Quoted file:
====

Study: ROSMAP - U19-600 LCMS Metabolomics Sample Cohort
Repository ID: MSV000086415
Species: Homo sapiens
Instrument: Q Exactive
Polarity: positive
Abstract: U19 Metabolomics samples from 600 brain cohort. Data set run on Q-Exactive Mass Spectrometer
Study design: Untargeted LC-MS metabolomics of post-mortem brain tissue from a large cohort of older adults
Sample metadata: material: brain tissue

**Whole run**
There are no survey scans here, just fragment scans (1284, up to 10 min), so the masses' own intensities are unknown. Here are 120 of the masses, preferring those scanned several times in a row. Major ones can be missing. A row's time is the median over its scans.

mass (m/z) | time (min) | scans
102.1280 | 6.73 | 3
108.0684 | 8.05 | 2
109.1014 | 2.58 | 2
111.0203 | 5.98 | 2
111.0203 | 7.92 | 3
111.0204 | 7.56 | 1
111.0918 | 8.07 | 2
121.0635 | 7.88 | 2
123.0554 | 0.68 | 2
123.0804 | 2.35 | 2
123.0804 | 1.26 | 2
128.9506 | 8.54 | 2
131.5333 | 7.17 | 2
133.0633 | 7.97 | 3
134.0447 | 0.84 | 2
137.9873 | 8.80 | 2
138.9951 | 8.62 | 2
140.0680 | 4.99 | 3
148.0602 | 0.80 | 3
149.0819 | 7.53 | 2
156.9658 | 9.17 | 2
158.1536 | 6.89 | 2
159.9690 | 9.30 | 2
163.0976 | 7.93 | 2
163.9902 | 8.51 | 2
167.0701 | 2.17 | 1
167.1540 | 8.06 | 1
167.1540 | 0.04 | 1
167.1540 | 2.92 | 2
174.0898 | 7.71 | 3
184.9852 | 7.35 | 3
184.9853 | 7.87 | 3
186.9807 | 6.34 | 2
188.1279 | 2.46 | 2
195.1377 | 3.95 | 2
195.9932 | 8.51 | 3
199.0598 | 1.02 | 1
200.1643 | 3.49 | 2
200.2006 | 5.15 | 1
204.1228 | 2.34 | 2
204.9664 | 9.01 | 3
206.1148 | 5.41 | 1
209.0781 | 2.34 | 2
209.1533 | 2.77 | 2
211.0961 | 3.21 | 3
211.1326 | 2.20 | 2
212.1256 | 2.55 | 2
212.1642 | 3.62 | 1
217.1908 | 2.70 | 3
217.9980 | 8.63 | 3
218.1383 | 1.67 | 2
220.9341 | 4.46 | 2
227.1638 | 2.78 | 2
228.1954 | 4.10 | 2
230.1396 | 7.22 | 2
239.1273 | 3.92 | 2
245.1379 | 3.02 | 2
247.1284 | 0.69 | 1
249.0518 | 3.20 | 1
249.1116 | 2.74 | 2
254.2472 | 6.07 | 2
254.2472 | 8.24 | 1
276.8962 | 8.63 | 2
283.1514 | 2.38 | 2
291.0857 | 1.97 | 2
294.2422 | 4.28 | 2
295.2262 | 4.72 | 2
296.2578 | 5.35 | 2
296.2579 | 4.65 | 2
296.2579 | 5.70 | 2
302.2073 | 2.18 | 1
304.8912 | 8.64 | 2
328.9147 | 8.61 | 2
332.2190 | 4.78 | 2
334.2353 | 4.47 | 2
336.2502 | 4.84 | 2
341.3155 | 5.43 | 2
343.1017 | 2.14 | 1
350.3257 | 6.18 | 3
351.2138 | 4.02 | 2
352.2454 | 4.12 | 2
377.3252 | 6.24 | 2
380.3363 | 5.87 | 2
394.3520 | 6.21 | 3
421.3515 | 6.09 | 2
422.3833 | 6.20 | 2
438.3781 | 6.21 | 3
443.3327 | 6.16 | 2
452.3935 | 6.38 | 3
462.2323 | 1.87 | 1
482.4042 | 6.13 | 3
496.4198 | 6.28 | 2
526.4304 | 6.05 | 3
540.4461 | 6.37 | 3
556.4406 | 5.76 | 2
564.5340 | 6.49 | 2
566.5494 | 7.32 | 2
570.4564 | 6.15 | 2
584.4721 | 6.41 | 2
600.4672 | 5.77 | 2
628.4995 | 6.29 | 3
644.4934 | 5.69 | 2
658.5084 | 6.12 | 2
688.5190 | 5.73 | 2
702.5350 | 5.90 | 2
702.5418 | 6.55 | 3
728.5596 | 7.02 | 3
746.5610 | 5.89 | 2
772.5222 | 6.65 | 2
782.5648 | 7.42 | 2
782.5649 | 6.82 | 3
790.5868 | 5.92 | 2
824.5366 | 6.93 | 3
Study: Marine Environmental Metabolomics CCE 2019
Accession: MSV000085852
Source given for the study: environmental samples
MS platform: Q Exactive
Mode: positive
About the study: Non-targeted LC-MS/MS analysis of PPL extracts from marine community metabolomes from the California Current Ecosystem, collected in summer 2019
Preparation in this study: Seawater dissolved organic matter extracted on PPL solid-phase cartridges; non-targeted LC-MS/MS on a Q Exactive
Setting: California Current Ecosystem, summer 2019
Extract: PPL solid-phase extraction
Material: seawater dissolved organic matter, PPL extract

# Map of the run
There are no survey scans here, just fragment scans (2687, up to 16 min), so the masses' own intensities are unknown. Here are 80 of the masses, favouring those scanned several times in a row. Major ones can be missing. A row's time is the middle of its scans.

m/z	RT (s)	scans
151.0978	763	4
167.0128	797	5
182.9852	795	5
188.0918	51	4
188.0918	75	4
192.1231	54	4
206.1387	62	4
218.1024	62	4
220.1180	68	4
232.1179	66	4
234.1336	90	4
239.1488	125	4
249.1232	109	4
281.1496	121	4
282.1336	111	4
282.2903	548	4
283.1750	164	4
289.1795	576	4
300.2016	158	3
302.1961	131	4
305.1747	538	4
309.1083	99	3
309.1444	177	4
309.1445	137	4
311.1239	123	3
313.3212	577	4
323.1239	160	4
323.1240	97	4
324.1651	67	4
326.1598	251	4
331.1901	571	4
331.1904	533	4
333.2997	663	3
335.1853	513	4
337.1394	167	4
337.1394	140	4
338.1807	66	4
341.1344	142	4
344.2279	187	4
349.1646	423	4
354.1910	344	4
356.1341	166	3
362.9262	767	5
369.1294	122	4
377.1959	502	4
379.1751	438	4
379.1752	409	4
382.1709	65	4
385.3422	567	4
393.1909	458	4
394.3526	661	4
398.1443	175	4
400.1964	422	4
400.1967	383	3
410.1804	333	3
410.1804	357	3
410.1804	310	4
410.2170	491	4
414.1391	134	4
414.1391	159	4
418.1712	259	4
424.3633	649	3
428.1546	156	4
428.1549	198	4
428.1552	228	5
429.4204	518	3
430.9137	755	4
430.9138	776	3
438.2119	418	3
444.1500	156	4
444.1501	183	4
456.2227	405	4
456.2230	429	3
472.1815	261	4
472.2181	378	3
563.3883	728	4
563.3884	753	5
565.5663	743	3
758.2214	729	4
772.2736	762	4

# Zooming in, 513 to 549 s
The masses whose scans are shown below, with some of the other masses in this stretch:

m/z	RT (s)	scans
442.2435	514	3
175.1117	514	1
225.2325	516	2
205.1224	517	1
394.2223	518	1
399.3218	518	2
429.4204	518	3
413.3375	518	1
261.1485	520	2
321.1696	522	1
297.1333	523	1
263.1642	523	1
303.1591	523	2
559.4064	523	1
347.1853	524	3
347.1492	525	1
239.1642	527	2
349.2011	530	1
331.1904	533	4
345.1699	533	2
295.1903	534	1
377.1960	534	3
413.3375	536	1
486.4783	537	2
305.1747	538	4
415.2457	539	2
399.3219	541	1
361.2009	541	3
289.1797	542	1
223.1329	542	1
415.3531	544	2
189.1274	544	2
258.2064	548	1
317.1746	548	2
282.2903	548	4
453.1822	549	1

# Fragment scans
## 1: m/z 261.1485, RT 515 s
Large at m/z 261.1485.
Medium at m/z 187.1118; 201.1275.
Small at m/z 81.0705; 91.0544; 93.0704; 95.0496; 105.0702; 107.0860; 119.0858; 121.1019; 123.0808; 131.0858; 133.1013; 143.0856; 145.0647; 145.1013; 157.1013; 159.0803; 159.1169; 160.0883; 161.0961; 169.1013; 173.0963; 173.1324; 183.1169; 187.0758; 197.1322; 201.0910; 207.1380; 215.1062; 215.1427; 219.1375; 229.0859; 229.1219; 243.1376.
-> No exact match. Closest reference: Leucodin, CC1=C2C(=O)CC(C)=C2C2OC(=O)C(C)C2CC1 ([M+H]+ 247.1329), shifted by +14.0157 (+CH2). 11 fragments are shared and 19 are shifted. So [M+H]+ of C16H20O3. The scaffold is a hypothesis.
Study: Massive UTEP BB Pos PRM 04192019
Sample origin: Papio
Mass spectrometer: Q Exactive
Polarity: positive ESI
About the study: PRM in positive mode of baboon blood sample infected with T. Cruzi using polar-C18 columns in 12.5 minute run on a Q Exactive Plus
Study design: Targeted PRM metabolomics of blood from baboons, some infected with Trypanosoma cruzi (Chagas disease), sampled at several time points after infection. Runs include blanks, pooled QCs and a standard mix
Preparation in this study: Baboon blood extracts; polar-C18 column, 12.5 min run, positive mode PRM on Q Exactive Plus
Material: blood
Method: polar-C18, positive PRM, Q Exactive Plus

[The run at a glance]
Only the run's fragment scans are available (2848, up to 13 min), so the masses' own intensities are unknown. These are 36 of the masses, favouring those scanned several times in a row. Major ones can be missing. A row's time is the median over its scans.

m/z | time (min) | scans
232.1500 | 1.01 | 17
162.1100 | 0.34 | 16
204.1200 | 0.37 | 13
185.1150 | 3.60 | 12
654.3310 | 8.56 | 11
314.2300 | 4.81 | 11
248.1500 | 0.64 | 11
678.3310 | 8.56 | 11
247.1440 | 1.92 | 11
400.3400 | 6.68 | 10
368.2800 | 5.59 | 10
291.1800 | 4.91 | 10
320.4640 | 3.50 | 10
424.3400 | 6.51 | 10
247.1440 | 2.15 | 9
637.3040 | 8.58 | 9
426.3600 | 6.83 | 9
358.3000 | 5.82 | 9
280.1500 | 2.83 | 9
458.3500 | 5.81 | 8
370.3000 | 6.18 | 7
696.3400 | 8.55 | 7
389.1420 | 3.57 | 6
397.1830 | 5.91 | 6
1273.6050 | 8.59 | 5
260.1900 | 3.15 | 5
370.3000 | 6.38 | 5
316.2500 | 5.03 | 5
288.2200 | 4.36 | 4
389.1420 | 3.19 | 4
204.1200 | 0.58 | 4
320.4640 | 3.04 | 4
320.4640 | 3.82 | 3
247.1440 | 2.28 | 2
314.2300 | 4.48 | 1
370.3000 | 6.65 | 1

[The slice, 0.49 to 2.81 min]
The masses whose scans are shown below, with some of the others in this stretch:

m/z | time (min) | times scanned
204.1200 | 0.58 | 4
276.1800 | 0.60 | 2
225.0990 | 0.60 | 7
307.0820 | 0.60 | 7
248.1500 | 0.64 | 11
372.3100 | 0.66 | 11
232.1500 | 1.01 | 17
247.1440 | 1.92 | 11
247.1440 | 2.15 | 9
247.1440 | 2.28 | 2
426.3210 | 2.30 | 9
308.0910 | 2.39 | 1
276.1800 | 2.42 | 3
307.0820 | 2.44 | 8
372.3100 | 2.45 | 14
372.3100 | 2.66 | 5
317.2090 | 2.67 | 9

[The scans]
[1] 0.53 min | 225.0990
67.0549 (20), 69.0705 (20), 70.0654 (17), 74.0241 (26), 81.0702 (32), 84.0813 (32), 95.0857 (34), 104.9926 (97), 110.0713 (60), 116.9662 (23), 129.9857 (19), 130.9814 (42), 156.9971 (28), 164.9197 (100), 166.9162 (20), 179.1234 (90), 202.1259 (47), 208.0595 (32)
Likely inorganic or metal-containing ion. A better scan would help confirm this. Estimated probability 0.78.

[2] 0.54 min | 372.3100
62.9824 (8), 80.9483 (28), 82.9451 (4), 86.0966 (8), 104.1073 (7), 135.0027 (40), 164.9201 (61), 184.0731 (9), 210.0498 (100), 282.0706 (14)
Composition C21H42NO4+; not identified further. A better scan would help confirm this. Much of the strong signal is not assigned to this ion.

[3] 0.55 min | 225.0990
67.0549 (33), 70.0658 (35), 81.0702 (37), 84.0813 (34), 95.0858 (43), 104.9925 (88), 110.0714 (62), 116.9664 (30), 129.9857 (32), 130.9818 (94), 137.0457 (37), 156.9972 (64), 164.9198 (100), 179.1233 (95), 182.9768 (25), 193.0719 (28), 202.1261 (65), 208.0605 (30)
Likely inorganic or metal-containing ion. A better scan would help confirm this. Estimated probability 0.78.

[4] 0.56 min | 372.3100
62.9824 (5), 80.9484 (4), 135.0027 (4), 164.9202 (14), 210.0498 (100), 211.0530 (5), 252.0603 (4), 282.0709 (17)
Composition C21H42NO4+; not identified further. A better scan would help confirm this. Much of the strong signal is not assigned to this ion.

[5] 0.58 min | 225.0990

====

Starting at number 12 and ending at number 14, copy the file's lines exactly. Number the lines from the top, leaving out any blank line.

102.1280 | 6.73 | 3
108.0684 | 8.05 | 2
109.1014 | 2.58 | 2